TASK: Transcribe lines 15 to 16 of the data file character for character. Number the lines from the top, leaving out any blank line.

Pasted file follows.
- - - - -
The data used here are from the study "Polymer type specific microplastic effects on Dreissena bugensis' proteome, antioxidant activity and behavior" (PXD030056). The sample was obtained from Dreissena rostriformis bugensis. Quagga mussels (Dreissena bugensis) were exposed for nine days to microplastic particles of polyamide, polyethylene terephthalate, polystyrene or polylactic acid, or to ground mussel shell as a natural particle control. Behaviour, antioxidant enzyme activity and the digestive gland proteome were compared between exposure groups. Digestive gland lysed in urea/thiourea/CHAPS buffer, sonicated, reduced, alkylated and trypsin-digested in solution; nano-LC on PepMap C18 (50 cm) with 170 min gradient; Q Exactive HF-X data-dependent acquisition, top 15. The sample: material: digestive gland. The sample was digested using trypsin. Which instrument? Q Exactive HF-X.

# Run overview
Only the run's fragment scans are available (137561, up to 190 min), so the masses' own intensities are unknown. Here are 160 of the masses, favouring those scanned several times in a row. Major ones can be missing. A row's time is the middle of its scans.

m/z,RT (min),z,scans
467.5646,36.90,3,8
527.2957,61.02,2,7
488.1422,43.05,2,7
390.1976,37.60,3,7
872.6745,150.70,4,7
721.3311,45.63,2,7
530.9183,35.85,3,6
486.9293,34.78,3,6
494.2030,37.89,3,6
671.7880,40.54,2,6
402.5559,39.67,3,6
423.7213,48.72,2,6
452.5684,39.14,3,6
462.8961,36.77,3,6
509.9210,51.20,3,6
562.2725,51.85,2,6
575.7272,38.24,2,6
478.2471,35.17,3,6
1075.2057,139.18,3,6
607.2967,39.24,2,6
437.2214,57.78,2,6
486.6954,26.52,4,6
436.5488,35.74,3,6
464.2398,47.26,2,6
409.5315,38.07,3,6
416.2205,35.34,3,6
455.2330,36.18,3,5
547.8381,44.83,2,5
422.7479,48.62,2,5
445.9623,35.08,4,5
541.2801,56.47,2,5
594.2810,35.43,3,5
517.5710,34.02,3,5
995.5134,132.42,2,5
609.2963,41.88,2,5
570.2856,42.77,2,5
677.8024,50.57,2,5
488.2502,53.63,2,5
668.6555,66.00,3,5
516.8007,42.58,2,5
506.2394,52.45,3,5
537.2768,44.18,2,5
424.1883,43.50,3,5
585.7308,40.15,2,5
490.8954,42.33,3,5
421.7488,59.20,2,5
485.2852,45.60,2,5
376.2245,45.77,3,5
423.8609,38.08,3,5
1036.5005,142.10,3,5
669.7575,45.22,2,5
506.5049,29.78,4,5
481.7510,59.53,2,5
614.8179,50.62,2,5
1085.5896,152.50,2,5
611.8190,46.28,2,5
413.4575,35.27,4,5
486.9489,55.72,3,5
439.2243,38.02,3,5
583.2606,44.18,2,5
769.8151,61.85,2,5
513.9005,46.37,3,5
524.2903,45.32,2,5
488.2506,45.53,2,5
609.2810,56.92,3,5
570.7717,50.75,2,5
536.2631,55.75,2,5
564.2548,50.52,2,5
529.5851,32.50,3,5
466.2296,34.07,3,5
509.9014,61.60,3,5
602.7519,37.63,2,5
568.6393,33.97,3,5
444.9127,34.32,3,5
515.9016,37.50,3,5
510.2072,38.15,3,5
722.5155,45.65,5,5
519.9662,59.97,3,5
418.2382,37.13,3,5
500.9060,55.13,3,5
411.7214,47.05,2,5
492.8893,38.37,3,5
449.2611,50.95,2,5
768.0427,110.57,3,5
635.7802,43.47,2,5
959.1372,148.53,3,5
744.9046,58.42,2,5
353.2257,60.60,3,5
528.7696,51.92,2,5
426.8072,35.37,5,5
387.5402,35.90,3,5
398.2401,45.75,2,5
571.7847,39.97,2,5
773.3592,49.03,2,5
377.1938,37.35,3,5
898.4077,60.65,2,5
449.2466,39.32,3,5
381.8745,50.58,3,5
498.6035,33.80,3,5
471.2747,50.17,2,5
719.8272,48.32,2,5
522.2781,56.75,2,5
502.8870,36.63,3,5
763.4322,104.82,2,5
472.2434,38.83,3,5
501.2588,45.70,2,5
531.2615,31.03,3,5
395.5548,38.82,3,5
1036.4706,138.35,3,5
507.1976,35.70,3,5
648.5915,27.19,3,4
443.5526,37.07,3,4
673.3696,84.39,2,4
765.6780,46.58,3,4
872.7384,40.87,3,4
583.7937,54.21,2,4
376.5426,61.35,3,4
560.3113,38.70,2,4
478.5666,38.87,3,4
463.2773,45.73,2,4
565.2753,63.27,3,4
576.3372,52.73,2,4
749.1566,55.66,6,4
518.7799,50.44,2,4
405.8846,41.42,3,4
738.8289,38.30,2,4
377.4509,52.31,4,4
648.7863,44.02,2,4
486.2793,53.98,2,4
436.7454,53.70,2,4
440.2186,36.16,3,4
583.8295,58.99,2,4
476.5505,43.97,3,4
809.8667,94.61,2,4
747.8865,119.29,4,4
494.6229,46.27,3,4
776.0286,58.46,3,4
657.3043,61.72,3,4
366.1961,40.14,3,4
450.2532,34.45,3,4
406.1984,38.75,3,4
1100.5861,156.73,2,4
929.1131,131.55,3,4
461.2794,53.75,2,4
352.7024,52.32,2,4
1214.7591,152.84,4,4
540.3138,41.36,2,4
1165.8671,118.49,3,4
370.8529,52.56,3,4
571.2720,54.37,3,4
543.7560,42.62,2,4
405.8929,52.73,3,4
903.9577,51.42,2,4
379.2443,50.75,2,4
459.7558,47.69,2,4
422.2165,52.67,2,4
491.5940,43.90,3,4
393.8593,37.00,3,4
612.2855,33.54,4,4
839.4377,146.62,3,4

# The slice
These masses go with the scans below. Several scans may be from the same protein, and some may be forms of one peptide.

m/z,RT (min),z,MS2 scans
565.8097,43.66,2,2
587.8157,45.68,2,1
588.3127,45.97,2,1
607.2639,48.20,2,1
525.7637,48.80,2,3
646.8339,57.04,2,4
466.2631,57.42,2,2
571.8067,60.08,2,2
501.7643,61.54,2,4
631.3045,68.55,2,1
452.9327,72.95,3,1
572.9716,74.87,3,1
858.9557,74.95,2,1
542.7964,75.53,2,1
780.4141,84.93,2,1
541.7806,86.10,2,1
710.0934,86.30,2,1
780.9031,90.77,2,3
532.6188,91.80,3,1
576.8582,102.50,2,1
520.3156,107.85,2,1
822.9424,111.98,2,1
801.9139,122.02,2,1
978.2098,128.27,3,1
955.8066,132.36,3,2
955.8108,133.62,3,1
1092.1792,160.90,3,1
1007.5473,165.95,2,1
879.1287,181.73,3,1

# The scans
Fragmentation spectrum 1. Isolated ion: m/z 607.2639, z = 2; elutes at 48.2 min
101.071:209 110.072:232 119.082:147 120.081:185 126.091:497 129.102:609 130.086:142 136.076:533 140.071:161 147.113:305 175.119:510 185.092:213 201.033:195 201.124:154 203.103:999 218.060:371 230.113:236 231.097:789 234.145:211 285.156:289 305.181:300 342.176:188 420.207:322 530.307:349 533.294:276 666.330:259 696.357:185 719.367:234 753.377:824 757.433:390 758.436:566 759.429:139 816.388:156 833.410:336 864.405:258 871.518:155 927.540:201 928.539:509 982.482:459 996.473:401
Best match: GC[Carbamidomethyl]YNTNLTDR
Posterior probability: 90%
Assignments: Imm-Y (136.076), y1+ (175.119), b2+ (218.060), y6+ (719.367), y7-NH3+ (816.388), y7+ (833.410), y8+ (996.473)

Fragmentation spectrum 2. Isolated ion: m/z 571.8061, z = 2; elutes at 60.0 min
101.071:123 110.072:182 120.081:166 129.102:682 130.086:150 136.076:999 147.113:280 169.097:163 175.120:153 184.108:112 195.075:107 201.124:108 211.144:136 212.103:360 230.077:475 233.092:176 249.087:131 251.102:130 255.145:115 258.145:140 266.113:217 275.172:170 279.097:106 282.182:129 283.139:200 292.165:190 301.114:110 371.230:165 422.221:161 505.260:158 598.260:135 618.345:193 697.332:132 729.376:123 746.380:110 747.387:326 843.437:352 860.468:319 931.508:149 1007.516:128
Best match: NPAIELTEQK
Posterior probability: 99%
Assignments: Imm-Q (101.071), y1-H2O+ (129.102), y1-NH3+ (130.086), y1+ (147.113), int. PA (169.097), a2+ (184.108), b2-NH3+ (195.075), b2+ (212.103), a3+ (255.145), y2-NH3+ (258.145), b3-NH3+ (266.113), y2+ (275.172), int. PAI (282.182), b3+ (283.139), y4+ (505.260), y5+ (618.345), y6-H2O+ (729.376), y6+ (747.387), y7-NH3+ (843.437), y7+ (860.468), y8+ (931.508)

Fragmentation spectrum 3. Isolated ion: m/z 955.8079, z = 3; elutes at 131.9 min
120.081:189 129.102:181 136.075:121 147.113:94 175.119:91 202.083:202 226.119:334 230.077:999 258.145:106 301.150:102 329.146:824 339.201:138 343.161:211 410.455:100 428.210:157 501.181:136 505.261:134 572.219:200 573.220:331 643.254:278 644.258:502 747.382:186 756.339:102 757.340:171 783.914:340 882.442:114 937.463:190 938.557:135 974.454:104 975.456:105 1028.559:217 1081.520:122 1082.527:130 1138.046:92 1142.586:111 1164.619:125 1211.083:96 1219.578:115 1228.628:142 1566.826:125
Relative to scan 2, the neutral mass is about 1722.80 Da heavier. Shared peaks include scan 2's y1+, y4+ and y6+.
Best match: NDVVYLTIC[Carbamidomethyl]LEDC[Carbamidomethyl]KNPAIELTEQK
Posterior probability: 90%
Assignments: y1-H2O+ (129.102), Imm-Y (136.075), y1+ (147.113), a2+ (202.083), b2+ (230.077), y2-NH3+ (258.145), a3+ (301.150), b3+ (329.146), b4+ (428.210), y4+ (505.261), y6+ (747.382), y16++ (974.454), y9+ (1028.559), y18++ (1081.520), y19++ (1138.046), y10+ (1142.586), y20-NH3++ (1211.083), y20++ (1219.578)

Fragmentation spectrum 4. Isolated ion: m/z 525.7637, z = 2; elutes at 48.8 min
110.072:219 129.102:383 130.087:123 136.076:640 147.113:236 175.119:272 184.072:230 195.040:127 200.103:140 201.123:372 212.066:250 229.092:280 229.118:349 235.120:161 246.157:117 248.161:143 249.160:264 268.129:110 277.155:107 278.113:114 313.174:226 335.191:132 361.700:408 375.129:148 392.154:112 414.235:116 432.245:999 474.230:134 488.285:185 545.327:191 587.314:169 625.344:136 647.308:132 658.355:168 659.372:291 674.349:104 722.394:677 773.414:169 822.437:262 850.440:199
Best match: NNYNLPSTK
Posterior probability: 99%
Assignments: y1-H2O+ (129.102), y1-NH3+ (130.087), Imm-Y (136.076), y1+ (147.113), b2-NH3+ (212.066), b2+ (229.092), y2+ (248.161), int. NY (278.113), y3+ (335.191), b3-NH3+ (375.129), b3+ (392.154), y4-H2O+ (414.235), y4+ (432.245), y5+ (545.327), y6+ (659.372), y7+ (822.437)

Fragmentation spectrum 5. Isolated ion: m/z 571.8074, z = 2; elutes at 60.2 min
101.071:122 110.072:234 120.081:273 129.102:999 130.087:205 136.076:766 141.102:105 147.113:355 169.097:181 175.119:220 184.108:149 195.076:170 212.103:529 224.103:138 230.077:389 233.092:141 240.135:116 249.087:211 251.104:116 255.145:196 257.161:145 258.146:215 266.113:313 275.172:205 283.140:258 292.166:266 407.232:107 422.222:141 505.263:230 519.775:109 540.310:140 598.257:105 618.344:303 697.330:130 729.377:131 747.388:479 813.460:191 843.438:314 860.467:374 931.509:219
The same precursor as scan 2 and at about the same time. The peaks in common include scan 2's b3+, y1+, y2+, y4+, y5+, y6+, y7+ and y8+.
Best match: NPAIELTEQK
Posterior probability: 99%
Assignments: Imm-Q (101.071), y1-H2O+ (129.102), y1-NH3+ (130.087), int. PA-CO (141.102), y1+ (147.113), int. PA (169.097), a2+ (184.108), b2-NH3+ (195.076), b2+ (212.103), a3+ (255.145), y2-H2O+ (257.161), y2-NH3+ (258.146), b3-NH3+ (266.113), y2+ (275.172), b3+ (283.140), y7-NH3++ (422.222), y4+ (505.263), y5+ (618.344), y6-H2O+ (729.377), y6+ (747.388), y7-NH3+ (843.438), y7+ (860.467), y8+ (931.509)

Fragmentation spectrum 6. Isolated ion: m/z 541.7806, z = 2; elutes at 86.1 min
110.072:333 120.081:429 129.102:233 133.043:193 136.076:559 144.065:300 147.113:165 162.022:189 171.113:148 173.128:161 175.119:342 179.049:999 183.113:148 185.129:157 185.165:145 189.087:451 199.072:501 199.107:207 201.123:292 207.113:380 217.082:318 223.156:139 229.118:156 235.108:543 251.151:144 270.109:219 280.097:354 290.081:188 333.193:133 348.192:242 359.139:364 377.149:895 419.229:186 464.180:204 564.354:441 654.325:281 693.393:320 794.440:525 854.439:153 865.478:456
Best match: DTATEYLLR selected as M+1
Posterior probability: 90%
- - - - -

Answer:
402.5559,39.67,3,6
423.7213,48.72,2,6